Zoom? Reviews? Hotspotting? Figuring Out What Web 2.0 Can Do For You, Part 1
"Just don't destroy my brand!"
That's the line I hear most often when talking with online retailers about integrating Web 2.0 capabilities into their Web sites -- features like those that enhance the user experience or those that introduce a social commerce element to the retailer's online community.
That reaction reveals an element of fear shared by most retailers. It's the fear of spending money on technology they're not sure they need, and the fear of what will happen if they relinquish control over the content enough to let people have free-flowing conversations about their products and their brands with each other on their sites.
But research shows these capabilities will keep buyers coming back. Guidance Solutions recently conducted a survey to determine what makes people return to a given shopping site. More than one-third (35 percent) of respondents said they're most likely to return to a Web site if it makes recommendations on products or services for sale. Another 26 percent want "a unique experience each time" they shop, and 18 percent said they're more likely to return "if the site solicits their feedback" on its products and services.
The key is providing a rich shopping environment; one that makes it easy and intuitive for consumers to find and configure the products they're looking for, and to discover some that they didn't even know they wanted.
No matter how complicated the online landscape can get, with an ever-growing list of "must-have" features and technologies, the basic rules of retail and marketing still apply: Know your customers and give them what they want.
Here's a checklist to make sure you're doing all you can to make it easy for people to spend money on your site.
Searching for and finding products: make it fun, intuitive and easy.
Don't lose sales simply because shoppers couldn't find or get a good view of what you're selling. Try the following:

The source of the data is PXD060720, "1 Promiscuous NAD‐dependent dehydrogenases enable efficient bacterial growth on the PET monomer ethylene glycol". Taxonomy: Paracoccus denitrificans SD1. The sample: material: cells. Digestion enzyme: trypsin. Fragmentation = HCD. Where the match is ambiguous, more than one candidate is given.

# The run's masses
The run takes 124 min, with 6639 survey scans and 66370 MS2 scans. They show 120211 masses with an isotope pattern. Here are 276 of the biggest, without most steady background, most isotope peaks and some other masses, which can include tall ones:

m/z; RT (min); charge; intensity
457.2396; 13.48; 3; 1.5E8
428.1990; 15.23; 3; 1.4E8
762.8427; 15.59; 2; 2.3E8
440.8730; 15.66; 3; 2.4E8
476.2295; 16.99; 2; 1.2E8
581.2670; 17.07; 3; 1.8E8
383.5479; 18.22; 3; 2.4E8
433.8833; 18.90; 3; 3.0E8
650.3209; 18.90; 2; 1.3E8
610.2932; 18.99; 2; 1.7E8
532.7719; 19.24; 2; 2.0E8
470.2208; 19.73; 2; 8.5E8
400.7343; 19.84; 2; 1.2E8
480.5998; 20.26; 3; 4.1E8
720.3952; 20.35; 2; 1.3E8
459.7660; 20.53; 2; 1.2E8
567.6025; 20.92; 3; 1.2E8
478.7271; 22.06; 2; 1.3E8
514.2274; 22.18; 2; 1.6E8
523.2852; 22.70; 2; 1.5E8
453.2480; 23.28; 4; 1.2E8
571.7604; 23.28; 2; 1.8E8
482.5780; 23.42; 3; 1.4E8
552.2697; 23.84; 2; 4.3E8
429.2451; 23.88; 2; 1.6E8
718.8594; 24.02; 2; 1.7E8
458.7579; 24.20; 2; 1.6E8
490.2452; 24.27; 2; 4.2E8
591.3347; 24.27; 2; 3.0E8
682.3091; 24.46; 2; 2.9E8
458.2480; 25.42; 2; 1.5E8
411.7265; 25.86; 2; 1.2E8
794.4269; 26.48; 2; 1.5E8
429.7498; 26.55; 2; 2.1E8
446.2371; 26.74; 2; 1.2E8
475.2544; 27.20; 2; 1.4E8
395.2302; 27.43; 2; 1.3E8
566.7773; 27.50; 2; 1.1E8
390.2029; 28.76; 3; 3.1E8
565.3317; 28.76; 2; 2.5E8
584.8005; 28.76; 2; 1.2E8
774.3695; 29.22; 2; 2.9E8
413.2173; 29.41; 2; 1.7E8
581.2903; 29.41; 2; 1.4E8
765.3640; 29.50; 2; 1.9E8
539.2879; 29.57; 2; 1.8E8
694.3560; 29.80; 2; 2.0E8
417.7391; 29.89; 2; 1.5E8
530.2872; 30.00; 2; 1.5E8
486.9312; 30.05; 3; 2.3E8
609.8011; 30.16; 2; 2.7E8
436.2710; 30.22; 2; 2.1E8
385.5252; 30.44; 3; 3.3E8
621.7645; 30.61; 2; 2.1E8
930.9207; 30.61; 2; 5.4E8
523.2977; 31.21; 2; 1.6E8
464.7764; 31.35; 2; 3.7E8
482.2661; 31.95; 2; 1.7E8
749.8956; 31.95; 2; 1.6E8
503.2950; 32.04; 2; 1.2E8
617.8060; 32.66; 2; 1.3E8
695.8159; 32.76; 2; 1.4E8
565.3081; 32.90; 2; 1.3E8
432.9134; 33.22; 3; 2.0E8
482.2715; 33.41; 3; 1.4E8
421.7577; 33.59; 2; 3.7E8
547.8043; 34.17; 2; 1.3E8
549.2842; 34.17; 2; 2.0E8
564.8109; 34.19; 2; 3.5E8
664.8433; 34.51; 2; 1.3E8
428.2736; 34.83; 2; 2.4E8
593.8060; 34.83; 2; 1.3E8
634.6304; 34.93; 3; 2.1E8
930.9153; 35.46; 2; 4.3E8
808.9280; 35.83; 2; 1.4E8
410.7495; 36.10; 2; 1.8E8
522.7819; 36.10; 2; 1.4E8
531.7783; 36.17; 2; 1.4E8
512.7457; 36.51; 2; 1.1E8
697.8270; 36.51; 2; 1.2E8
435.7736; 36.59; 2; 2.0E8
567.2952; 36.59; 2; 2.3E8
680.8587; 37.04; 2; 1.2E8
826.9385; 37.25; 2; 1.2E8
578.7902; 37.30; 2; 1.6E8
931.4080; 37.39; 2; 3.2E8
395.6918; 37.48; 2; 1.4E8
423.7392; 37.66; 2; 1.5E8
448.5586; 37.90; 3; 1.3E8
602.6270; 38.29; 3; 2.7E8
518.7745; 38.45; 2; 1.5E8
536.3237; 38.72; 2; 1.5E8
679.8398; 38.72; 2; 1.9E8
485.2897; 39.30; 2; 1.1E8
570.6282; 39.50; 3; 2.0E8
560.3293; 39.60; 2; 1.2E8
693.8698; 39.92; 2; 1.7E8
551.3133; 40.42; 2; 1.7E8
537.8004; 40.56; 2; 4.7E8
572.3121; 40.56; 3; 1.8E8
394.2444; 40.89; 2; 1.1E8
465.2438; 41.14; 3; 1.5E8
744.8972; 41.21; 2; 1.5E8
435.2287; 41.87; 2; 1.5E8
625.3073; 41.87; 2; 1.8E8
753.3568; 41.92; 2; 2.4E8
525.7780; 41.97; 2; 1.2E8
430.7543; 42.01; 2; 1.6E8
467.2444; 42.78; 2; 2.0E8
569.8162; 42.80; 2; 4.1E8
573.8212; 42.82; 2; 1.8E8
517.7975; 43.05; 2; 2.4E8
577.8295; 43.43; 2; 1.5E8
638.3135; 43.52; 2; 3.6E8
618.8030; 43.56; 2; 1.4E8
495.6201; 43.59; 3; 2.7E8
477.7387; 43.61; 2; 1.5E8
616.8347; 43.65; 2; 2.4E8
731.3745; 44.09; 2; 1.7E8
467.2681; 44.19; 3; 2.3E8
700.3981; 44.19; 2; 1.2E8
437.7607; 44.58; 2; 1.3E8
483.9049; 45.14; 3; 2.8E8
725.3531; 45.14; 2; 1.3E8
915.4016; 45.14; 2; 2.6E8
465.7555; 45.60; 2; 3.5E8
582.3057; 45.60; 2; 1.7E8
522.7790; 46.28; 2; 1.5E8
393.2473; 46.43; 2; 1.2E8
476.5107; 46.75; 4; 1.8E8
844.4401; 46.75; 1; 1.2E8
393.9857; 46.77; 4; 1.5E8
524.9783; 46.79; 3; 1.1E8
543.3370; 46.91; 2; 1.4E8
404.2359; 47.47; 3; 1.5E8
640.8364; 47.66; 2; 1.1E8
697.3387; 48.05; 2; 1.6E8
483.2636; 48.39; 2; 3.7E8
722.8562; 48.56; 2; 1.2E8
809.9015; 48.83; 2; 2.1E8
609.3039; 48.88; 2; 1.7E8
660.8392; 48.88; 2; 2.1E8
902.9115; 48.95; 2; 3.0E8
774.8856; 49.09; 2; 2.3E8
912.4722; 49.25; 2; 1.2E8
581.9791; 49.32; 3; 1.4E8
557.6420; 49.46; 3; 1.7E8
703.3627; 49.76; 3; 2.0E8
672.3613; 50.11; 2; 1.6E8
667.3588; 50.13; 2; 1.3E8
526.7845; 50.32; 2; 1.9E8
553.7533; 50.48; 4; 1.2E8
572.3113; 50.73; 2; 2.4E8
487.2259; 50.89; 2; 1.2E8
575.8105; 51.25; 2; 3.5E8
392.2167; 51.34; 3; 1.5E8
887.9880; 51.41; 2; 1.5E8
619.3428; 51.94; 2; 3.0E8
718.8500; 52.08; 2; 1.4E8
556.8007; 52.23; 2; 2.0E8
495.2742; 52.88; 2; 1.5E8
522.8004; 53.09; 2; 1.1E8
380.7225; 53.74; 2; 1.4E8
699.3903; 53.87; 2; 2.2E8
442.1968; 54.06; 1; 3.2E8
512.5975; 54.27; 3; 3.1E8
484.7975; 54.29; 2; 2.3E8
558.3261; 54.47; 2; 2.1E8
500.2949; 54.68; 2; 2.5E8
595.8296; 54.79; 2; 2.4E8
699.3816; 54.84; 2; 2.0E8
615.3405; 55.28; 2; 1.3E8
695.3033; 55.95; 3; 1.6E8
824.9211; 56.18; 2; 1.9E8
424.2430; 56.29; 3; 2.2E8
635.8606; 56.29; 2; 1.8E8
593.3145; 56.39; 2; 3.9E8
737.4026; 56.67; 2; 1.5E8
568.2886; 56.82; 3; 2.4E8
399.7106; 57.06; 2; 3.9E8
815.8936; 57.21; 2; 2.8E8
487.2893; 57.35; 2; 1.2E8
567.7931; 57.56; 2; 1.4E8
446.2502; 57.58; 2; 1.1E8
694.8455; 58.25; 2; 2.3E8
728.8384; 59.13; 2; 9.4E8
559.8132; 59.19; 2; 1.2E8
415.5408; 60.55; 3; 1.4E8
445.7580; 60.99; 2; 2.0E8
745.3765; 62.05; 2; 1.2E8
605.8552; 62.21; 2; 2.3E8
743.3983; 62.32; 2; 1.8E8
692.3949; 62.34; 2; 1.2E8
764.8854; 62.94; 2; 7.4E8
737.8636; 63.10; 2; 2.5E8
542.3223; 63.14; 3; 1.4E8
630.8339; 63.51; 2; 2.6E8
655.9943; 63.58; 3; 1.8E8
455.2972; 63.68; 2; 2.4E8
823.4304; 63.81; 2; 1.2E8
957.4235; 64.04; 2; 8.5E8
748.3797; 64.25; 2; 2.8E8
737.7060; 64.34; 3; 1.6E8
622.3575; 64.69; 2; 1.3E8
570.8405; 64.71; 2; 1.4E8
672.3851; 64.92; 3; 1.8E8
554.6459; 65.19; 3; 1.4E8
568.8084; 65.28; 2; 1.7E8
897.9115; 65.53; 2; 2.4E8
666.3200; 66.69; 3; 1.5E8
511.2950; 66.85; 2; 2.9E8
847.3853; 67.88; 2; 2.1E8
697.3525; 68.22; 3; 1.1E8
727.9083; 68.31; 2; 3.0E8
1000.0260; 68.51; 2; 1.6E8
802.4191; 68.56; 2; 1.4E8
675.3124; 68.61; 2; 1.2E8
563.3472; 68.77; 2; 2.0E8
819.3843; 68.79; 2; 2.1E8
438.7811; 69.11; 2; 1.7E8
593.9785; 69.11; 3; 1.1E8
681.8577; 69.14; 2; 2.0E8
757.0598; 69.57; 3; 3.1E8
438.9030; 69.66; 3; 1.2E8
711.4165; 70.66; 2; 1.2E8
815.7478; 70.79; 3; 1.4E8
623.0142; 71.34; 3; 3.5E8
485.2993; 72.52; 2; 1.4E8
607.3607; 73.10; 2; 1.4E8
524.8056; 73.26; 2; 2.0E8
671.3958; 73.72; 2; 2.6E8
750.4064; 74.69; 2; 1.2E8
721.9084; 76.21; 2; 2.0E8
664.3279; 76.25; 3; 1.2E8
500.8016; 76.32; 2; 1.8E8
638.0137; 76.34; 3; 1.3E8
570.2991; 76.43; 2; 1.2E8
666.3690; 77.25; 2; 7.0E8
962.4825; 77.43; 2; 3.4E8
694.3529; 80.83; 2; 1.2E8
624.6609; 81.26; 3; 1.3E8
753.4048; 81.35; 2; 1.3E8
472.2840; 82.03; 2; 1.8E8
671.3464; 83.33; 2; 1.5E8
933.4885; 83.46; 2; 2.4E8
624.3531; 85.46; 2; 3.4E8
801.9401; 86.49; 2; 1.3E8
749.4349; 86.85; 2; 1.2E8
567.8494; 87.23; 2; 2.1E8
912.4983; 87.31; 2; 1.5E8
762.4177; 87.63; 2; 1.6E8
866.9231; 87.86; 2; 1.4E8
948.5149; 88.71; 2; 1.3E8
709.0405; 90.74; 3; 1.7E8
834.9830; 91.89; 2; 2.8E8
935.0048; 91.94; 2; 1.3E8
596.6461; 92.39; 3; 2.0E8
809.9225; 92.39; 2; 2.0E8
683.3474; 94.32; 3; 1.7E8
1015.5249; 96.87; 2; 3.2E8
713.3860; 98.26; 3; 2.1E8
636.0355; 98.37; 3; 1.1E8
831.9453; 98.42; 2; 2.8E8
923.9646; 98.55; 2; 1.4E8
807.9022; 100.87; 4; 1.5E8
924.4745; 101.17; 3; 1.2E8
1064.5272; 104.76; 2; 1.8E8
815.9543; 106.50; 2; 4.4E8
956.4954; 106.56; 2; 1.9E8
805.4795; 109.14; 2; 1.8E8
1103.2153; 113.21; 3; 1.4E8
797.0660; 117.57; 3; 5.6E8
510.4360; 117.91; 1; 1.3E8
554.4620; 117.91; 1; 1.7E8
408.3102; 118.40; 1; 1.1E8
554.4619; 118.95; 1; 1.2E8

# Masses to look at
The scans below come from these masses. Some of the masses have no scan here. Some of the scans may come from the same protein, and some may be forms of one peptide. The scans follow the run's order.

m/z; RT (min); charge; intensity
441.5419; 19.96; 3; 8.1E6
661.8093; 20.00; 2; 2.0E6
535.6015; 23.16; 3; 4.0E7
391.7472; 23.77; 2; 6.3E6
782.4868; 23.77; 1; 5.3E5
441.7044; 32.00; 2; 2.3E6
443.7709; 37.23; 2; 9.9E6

- Make your search box prominent, and be sure it's functioning. It should accommodate misspellings, and include similar or related products in the results.
- Offer multiple ways to find products. Apparel sites might organize categories by men's and women's, or by brand or size. A secondary structure might be by lifestyle -- outdoors, indoors, etc.
- Use enticing images. If you're selling furniture, for example, offer large, high-quality images with multiple views. For luggage or jewelry, consider features like zoom and 360-degree views. "Actual size comparison" images allow users to compare the size of an item against popular objects, such as a digital camera beside a deck of playing cards. If appropriate, consider using video.
- Create "lifestyle merchandising zones." Such zones are designed to help your customers see multiple products in action. These are areas on a retail site (usually showcased on the homepage or a category page) that often use interactive images to show products under a lifestyle scenario. Make the visual serve dual purposes with a feature called "hotspotting," which allows users to click individual elements of a video or image to get more information or to make a purchase.
- Use a product configurator tool. This lets customers build their own items by making feature selections. Well-known for computers and cars, this type of tool also is useful for helping people match apparel, accessories and shoes into a complete outfit, or choose furniture and decorations for an entire room.
- Use previews/search inside/virtual tour capabilities. These capabilities allow users to learn more about an item by previewing what's inside it. Commonly used for books, they also can be useful for travel destinations, hotels, restaurants and movies.
Next week, eM+C Weekly will run Part II of Meugniot's article, where he discusses a checklist of best practices around product recommendations and reviews.